Electric top 3 is generally of the familiar top shape, containing a wide curved body, a figure of revolution about a central axis, bulbous at the upper side and tapering down to a narrow bottom end or tip 7, usually rounded, and is formed of conventional plastic material, such as polystyrene. Tip 7 is of a smooth bulbous or spherical shape. The top also contains an upper surface 2 through which a switch operating arm 9 extends. When the user moves operating arm 9 to turn the electricity "on", the internal spinning mechanism within the top's body or housing, later herein described in detail, creates a rotational or spinning force on the top.
Although illustrated as flat in this figure, in alternative embodiments, other geometries, such as a rounded geometry, can be used for the upper surface and may be preferred. And with the latter alternative the rounded upper surface is formed with a recess or depression and the switch operating arm 9 is positioned to extend through a passage formed in the bottom of that depression, but lies entirely within the recess. That protects the operating arm from physical damage during play.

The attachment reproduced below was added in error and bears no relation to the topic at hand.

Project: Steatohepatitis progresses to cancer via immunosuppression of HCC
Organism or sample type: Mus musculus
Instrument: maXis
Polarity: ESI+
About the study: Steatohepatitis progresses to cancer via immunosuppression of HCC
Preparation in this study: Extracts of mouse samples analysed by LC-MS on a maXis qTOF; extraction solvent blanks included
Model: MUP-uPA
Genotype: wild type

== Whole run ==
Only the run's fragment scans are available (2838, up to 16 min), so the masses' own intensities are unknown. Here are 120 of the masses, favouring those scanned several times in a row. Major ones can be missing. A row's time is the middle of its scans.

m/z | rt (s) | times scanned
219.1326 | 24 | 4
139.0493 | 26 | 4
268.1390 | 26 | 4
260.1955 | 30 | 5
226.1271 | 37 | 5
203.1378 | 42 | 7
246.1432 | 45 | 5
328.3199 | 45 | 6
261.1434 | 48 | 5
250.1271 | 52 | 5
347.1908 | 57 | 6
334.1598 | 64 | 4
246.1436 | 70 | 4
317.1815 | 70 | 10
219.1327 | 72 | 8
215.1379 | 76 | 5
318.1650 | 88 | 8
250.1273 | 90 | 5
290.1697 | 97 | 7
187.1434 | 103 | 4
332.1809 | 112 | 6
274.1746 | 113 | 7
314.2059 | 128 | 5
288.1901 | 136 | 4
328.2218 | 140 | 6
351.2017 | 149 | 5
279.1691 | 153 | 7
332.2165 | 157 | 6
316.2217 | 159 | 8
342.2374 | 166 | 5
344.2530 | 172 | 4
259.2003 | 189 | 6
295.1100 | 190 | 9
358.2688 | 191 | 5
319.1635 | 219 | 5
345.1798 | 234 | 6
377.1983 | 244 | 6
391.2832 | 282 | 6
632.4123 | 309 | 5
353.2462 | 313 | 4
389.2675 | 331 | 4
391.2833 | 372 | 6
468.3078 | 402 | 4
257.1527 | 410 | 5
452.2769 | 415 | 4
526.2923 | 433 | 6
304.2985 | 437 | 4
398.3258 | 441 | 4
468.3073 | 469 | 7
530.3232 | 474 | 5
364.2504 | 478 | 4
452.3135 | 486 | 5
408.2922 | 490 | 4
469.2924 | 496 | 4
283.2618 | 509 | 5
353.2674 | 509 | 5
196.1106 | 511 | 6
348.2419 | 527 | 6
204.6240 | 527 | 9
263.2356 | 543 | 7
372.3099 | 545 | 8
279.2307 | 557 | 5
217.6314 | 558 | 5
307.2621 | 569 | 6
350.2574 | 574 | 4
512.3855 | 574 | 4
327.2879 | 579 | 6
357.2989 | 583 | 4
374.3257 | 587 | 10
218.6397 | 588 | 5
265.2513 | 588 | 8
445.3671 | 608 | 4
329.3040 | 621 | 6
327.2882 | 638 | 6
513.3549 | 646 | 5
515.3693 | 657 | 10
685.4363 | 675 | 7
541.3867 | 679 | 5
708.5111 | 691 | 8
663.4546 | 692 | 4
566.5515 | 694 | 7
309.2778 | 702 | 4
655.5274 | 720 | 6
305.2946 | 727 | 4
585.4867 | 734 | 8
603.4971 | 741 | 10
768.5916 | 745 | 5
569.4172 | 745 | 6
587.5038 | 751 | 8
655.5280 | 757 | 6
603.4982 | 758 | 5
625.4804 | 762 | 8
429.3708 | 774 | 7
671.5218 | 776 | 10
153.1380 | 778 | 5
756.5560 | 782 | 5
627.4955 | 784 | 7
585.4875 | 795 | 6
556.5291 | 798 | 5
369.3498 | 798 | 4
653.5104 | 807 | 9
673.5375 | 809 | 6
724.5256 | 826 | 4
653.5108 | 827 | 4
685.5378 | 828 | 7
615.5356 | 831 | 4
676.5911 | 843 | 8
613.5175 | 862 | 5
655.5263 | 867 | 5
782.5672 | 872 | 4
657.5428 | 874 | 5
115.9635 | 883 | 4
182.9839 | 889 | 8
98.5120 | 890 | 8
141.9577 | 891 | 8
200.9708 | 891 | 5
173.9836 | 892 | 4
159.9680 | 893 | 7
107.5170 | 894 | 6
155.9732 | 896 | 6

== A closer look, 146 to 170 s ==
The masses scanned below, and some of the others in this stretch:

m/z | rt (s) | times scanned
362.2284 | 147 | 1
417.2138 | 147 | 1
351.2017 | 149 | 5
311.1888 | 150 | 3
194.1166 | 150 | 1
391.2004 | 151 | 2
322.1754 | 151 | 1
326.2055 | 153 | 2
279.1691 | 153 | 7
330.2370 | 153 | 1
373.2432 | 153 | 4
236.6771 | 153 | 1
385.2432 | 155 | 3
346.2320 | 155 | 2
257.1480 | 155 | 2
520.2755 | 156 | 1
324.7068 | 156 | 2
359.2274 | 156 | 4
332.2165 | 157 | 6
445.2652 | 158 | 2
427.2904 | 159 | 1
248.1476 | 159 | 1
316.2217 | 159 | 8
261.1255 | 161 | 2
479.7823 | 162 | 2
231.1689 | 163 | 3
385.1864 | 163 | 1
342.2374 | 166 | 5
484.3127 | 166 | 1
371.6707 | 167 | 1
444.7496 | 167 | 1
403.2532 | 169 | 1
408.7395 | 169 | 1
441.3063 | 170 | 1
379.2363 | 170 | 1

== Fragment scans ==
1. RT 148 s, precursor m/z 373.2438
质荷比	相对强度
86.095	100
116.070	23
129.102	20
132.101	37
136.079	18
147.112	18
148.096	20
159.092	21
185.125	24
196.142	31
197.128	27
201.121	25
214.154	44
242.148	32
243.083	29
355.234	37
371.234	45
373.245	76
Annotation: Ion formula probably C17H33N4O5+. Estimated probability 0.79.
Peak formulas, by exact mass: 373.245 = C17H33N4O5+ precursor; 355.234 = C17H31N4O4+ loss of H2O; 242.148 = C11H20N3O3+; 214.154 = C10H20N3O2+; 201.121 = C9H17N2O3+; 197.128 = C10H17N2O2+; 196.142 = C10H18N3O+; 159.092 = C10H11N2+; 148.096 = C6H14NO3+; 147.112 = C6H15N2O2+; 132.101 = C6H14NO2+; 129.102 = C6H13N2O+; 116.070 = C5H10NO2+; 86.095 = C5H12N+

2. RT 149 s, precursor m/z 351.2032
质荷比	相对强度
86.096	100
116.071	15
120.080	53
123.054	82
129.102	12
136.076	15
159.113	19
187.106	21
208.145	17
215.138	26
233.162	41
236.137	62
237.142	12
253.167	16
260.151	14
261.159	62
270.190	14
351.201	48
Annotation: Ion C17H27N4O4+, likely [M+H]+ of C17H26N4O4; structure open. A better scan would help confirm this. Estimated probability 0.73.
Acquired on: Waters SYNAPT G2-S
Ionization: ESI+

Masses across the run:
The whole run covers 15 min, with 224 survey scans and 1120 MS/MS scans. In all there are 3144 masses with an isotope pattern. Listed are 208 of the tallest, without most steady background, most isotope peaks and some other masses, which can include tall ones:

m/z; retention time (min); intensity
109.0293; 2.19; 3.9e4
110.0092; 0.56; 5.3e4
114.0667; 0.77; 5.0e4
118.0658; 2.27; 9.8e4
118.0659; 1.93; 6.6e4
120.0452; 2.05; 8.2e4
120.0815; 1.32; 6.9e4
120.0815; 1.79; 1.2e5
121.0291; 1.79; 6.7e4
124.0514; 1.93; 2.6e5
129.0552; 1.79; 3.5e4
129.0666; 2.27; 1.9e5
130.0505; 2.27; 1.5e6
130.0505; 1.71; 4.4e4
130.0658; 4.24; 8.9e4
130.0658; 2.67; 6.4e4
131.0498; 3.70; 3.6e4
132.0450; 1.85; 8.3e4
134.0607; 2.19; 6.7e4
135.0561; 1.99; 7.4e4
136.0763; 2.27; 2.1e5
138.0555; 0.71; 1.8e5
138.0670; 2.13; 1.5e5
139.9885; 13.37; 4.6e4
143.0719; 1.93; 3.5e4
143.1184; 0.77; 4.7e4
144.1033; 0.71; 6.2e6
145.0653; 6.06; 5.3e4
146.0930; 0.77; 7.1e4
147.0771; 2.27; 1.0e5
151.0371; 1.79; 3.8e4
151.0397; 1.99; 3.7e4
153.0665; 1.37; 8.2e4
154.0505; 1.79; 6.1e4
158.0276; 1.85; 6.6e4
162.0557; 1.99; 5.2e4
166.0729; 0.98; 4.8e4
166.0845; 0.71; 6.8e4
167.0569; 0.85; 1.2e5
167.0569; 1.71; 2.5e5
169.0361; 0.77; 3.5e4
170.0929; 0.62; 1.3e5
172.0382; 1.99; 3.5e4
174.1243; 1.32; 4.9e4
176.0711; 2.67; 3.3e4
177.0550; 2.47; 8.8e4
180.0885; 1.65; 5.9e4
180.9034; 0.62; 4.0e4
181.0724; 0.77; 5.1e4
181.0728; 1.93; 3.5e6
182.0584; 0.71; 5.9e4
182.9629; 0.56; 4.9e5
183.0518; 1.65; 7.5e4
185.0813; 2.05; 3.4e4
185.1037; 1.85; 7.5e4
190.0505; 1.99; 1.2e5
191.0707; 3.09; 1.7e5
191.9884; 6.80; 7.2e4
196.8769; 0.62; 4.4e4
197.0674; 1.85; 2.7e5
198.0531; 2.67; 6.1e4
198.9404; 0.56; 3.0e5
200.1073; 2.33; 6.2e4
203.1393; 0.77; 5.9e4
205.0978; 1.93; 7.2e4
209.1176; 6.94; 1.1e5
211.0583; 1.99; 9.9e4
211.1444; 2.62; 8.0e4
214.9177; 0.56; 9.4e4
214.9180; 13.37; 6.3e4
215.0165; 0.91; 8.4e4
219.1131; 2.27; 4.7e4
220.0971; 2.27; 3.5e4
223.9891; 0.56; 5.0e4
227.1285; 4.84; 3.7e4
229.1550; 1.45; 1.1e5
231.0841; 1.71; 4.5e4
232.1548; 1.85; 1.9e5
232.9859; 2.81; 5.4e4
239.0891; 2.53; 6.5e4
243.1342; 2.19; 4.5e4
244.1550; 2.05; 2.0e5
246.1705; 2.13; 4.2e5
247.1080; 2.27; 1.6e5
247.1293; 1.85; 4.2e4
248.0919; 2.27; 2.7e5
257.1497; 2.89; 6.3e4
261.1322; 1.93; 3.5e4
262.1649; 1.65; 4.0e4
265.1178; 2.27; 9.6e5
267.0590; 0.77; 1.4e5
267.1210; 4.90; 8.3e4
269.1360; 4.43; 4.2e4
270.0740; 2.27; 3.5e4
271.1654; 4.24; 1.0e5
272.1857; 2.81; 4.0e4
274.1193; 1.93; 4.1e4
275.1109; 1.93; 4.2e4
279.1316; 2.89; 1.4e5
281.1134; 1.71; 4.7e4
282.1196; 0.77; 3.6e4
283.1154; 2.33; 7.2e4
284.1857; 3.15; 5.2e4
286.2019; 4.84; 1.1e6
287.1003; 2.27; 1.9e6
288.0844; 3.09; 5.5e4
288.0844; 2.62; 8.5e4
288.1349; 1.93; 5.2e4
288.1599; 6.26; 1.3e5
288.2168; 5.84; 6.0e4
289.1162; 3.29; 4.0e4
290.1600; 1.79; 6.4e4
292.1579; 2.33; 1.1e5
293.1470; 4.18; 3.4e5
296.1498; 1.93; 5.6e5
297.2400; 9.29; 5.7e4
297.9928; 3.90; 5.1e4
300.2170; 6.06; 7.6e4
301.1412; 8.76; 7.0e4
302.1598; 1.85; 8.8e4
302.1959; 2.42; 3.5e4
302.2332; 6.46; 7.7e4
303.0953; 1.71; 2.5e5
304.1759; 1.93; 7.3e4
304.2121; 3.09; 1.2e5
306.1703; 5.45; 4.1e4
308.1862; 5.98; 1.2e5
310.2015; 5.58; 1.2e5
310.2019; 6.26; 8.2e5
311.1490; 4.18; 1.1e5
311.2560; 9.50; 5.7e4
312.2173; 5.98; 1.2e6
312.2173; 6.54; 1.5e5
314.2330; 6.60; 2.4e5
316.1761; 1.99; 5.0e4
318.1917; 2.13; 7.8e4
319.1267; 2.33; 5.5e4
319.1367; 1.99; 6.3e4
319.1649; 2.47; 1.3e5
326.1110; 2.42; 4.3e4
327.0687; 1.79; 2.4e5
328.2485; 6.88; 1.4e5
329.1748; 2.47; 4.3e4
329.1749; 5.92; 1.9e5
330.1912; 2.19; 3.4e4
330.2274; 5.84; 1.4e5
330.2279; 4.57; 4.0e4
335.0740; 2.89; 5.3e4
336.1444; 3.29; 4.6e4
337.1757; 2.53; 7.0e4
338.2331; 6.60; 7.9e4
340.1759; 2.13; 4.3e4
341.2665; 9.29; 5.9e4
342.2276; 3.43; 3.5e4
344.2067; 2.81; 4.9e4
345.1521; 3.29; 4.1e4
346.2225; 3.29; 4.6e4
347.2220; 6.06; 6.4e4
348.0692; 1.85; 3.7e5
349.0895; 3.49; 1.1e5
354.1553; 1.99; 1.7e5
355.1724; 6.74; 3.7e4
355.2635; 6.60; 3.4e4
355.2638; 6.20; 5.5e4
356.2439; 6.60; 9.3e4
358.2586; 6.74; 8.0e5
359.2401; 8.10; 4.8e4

When placed in the box with its tip end in a corner and the operating arm 9 set to the "on" position, the top rotates at high speed. Setting that corner of the box down on the table top, it is found that the box, at least momentarily, appears to defy gravity by standing on its corner, and the box rotates on that corner.
Since the wall's of the box are essentially holding the outer surface of the top, the rotating motion of the confined top couples to the box. The inherent frictional engagement between the plastic material of the top and the cardboard surface of the carton's walls are found sufficient to rotate the carton. With the coefficient of resistance between the carton's outer surface, specifically the box's corner, and the smooth table top surface being low, the rotational force on the carton is sufficient to rotate the carton on that surface. It is appreciated that the carton may be spun with the upper flaps open, as illustrated, or those flaps may be closed. What the child perceives is a spinning box, which serves as a source of amusement. Not only does the child have a spinning top toy, but a spinning box toy, and at no additional cost.